Speaking Out Against zMod’s Data Centers By Right

Speaking Out Against zMod’s Data Centers By Right

To the Editor:

The Virginia Supreme Court ruled on March 23 that the new Fairfax County Zoning Ordinance (zMOD) was illegal. But rather than allow the public time to digest and comment on the 691-page document, the Planning Commission will hold a public hearing on it, May 3 at 7:30 p.m., and the Board of Supervisors, May 9 at 4:30 p.m. This rush for reapproval leaves residents little time to prepare their responses and objections, or even to realize that zMOD will allow construction of data centers, by right, close to residential neighborhoods.

Of the nearly 400 emails received during the pandemic regarding zMOD, many complained of the dizzying number of changes to consider, the minimal time for discussions and that it was being rushed through during a pandemic. But the do-over is being rushed, too.

Questionable zMOD issues include: Allowing 12 square feet of signage in residential front yards advertising Home-Based Businesses (HBBs – effectively changing a residential district to a commercial district); eliminating the public hearing process that allows neighbors to weigh in on the building of Accessory Living Units, Accessory Structures, HBBs; and more. 

However, the most problematic is zMOD’s by-right construction of data centers, which the public has never been separately made aware of. Prior to zMOD, data centers were only allowed in the “planned” (P) districts, which are large tracts of land developed for a specialized purpose. It is a gross misinterpretation by the Supervisors to state that data centers were allowed anywhere a telecommunication facility was referenced.

zMOD permits data centers in the C-3, C-4, I-2 through I-6, PRC, PDC, and PTC Districts (more than Loudoun). Check how close these districts are to your home via https://fairfaxcountygis.maps.arcgis.com/apps/webappviewer/index.html?id=e64b68aa834d46b0ad0e6cd4d831f843.

I-3 and I-5 districts are adjacent to, or within several hundred yards of parkland and residential neighborhoods. For example, an enormous 100-foot tall, 402,000-square-foot data center (ref: RZ 2022-SU-00019, SE 2022-SU-00038) is being considered adjacent to the Cub Run Stream Valley Park and neighboring Pleasant Valley community.

In zMOD, the I-3 district’s purpose is “to provide areas for scientific research, development and training, offices, manufacture and assembly of products, and related supply activities. This district is designed to accommodate a broad spectrum of clean industries operating under high performance standards.” A clean industry uses eco-friendly practices to minimize negative environmental impacts while conserving energy and natural resources.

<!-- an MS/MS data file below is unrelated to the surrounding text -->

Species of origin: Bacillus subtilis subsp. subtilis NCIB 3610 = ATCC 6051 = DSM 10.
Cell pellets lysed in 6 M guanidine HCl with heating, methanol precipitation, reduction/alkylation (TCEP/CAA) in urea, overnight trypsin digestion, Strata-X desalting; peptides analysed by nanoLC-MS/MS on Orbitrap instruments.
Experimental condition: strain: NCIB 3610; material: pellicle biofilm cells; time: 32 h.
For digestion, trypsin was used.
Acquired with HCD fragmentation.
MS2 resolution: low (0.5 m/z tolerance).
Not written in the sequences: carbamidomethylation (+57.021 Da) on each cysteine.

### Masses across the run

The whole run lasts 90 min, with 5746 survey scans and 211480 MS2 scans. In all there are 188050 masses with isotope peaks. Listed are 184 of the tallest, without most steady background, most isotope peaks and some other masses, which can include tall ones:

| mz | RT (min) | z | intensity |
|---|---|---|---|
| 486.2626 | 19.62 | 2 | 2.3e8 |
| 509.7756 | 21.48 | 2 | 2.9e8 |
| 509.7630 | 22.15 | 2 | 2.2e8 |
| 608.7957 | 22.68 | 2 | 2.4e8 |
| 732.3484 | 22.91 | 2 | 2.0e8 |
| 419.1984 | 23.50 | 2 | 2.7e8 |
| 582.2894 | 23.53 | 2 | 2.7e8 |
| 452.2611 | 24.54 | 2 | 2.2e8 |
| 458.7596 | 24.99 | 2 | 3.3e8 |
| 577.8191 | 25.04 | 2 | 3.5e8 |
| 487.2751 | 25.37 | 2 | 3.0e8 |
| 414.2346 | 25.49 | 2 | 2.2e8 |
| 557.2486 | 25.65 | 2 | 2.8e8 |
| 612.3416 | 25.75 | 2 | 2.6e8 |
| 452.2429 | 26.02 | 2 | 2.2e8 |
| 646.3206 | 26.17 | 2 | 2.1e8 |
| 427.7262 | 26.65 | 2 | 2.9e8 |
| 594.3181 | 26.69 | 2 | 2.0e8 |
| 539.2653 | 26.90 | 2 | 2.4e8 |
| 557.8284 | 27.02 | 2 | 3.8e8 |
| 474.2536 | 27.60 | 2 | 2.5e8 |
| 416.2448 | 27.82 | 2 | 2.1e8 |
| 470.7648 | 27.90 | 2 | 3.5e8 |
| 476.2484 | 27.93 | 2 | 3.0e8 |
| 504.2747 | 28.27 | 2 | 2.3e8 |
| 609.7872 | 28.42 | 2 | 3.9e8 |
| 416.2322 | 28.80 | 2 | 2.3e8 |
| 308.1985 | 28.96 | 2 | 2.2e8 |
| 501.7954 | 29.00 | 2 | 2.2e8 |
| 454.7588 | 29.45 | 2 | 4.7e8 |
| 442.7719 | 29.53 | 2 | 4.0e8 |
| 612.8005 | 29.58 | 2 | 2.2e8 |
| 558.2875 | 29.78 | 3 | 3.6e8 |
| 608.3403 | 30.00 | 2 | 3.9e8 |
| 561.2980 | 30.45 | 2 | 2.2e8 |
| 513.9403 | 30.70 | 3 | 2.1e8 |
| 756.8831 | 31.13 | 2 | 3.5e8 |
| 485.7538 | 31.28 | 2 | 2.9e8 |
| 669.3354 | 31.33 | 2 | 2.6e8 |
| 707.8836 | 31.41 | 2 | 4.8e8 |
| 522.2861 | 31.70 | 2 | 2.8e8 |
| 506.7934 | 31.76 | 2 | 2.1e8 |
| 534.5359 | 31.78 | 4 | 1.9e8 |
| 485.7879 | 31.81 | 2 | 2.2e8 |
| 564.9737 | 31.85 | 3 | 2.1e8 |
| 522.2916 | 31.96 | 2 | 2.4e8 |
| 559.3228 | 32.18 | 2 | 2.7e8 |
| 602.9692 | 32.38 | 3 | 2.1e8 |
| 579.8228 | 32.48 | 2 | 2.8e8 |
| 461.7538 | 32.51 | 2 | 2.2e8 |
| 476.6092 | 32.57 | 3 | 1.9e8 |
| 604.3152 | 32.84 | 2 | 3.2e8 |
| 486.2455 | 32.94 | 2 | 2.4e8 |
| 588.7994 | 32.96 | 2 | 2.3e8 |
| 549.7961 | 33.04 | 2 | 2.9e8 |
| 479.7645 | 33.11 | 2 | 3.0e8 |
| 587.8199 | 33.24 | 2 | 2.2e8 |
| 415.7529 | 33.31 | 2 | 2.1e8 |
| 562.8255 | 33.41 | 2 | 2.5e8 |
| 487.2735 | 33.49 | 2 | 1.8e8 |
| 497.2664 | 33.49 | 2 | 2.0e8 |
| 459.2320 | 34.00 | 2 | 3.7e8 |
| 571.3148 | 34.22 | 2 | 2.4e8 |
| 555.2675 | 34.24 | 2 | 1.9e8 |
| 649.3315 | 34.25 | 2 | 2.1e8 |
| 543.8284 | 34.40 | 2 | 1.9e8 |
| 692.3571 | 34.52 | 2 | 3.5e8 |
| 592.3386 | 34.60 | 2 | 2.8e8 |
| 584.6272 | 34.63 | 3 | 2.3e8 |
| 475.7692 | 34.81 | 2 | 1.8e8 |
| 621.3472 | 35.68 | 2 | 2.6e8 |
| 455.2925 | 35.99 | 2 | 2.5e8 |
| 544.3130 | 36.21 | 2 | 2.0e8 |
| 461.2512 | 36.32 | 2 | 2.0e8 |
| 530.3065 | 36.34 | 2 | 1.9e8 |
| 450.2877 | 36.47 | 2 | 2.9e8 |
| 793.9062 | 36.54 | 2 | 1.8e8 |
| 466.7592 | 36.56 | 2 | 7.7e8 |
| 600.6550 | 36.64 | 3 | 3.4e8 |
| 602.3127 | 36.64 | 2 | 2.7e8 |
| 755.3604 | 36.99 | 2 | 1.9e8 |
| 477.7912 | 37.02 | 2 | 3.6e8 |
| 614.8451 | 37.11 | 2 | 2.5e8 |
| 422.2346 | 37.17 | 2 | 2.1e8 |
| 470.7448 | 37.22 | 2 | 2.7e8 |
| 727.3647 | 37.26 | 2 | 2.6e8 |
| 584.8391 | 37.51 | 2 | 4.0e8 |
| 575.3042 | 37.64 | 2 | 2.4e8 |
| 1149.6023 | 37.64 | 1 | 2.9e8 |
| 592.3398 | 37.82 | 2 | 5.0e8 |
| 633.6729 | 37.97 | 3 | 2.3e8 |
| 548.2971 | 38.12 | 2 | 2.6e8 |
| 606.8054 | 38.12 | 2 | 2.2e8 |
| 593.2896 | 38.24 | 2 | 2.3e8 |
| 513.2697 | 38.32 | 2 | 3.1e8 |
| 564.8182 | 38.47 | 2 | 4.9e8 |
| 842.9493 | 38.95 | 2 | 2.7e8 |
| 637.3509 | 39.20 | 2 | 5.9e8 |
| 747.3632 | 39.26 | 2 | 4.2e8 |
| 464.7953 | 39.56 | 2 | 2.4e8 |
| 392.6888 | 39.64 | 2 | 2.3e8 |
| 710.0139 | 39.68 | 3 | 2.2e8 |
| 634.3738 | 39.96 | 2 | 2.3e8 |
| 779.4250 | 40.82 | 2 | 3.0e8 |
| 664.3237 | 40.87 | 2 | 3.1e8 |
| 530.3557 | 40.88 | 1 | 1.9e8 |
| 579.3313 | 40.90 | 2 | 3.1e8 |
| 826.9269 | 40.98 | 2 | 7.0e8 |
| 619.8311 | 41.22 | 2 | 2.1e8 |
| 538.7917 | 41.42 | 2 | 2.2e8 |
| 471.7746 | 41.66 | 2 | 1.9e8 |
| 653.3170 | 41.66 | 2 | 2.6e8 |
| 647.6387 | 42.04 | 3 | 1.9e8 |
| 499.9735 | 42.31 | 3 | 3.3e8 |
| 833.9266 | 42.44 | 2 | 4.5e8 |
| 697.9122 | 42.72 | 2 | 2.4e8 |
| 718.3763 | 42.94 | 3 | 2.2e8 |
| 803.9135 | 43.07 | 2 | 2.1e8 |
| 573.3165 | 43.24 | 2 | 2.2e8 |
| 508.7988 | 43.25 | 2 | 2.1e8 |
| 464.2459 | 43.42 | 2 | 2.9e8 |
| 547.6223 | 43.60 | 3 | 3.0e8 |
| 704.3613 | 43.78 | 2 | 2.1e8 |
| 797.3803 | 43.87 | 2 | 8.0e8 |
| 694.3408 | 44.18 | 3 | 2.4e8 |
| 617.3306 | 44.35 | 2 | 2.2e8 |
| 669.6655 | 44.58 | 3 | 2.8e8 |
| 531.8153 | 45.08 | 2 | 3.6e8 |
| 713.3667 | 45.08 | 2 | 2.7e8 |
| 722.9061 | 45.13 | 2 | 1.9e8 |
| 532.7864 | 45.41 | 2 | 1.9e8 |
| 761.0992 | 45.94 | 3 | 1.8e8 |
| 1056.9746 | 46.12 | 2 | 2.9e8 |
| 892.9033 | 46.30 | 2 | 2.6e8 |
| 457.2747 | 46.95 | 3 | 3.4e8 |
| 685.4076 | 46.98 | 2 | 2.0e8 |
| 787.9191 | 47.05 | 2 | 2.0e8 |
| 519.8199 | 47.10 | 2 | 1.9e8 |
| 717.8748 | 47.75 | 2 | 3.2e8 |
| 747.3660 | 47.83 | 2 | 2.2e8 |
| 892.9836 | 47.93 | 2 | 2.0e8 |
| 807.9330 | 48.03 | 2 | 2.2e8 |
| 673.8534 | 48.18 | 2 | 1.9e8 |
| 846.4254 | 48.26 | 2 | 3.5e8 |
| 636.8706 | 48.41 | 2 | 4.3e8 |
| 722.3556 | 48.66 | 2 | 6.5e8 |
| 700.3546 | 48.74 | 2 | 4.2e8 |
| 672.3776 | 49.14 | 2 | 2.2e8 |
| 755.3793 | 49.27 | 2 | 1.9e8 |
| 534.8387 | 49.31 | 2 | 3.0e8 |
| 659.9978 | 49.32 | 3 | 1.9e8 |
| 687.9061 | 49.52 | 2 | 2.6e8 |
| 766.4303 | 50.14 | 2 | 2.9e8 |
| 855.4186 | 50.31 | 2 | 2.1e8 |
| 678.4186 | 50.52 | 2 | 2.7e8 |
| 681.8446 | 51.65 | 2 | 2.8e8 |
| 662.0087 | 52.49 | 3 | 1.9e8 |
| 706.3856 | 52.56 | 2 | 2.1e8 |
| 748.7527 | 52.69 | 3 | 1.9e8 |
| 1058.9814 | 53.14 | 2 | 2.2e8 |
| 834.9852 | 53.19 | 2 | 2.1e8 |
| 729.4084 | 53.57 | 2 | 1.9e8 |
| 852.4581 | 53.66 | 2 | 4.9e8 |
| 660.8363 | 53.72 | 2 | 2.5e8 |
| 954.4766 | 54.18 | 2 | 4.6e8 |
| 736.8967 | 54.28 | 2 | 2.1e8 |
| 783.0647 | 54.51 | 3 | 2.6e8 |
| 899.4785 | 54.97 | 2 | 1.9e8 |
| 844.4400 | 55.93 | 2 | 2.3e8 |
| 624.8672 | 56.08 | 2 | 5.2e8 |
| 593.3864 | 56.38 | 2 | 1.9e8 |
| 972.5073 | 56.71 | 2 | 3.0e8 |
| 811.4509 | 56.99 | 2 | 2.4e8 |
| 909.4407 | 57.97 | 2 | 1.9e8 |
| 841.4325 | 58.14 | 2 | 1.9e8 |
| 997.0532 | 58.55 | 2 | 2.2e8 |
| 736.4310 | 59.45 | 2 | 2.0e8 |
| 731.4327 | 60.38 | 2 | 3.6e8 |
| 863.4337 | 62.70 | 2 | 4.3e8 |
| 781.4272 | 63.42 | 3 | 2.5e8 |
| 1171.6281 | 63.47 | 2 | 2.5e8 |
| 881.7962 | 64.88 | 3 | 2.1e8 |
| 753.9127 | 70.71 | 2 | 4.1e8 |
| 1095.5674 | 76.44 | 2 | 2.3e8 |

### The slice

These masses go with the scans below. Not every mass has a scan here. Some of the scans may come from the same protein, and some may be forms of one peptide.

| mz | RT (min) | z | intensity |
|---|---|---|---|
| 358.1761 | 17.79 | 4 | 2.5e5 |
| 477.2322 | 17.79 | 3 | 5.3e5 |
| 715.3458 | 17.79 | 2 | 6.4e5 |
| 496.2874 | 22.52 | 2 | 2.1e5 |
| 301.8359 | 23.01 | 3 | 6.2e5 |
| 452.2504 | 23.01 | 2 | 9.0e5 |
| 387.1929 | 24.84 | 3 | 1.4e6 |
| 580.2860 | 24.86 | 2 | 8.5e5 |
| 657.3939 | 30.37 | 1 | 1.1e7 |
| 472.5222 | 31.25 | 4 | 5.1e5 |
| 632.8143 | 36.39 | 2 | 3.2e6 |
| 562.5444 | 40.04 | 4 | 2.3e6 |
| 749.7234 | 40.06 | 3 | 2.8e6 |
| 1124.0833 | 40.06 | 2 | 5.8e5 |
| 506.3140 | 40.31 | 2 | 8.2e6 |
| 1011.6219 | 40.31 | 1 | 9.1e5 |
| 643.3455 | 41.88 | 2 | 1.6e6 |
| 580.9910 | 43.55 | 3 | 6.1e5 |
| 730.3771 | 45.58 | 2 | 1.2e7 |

Data centers have an enormous energy usage: the DEQ even considered a variance to allow data-center generators to exceed EPA air-pollution levels in Loudoun County because they cannot get enough supply from the electrical grid. Data centers also consume an enormous amount of water. Excessive water and electrical usage and the ability to pollute the air, do not constitute a “clean industry” and therefore should not be permitted by-right in I-3.

zMOD states uses allowed in the I-5 district “must minimize noise, smoke, glare, and other environmental pollutants on the uses within the district and on neighboring areas.” Data centers are noisy, contradicting I-5’s purpose “to minimize the impact of noise.” 

The 24/7 hum from roof-top HVACs is having detrimental effects on many communities. Residents near an 8-story CyrusOne data center in Chicago sued because of the incessant noise; Northern Virginia residents have been protesting the effects of data-center noise; and a Business Insider article states, “Physiological effects of industrial noise pollution are well-documented to include hearing loss, elevated stress hormones like cortisol, hypertension, and insomnia.” 

Article 4, section 6A for data centers states “In all districts except I-4, I-5, and I-6, all equipment necessary for cooling, ventilating, or otherwise operating the facility must be contained within an enclosed building where the use is located. This includes emergency power generators and other emergency power supply equipment,” implying that data centers can have outdoor generators for I-5 districts – again contradicting “to minimize the impact of noise.”

Data centers are largely self-regulating: no federal agency governs the siting and operation of these facilities. It’s up to us to understand the issues and know where NOT to allow data centers that will be detrimental to the surrounding communities.

The Virginia Supreme Court has given us an opportunity to get ZMOD right. We know more about data centers than we did three years ago, so it’s important to remove the by-right construction of data centers from zMOD and handle data centers as a separate issue.

Show the county that you care. Email your concerns to the Planning Commission Plancom@fairfaxcounty.gov by May 1, subject “zMOD - No to by-right data centers,” and to clerktothebos@fairfaxcounty.gov requesting it be submitted to all the supervisors by May 7. Sign up to speak, or attend one of the hearings at the Fairfax County Government Center auditorium, 12000 Government Center Parkway, Fairfax.

Cynthia Shang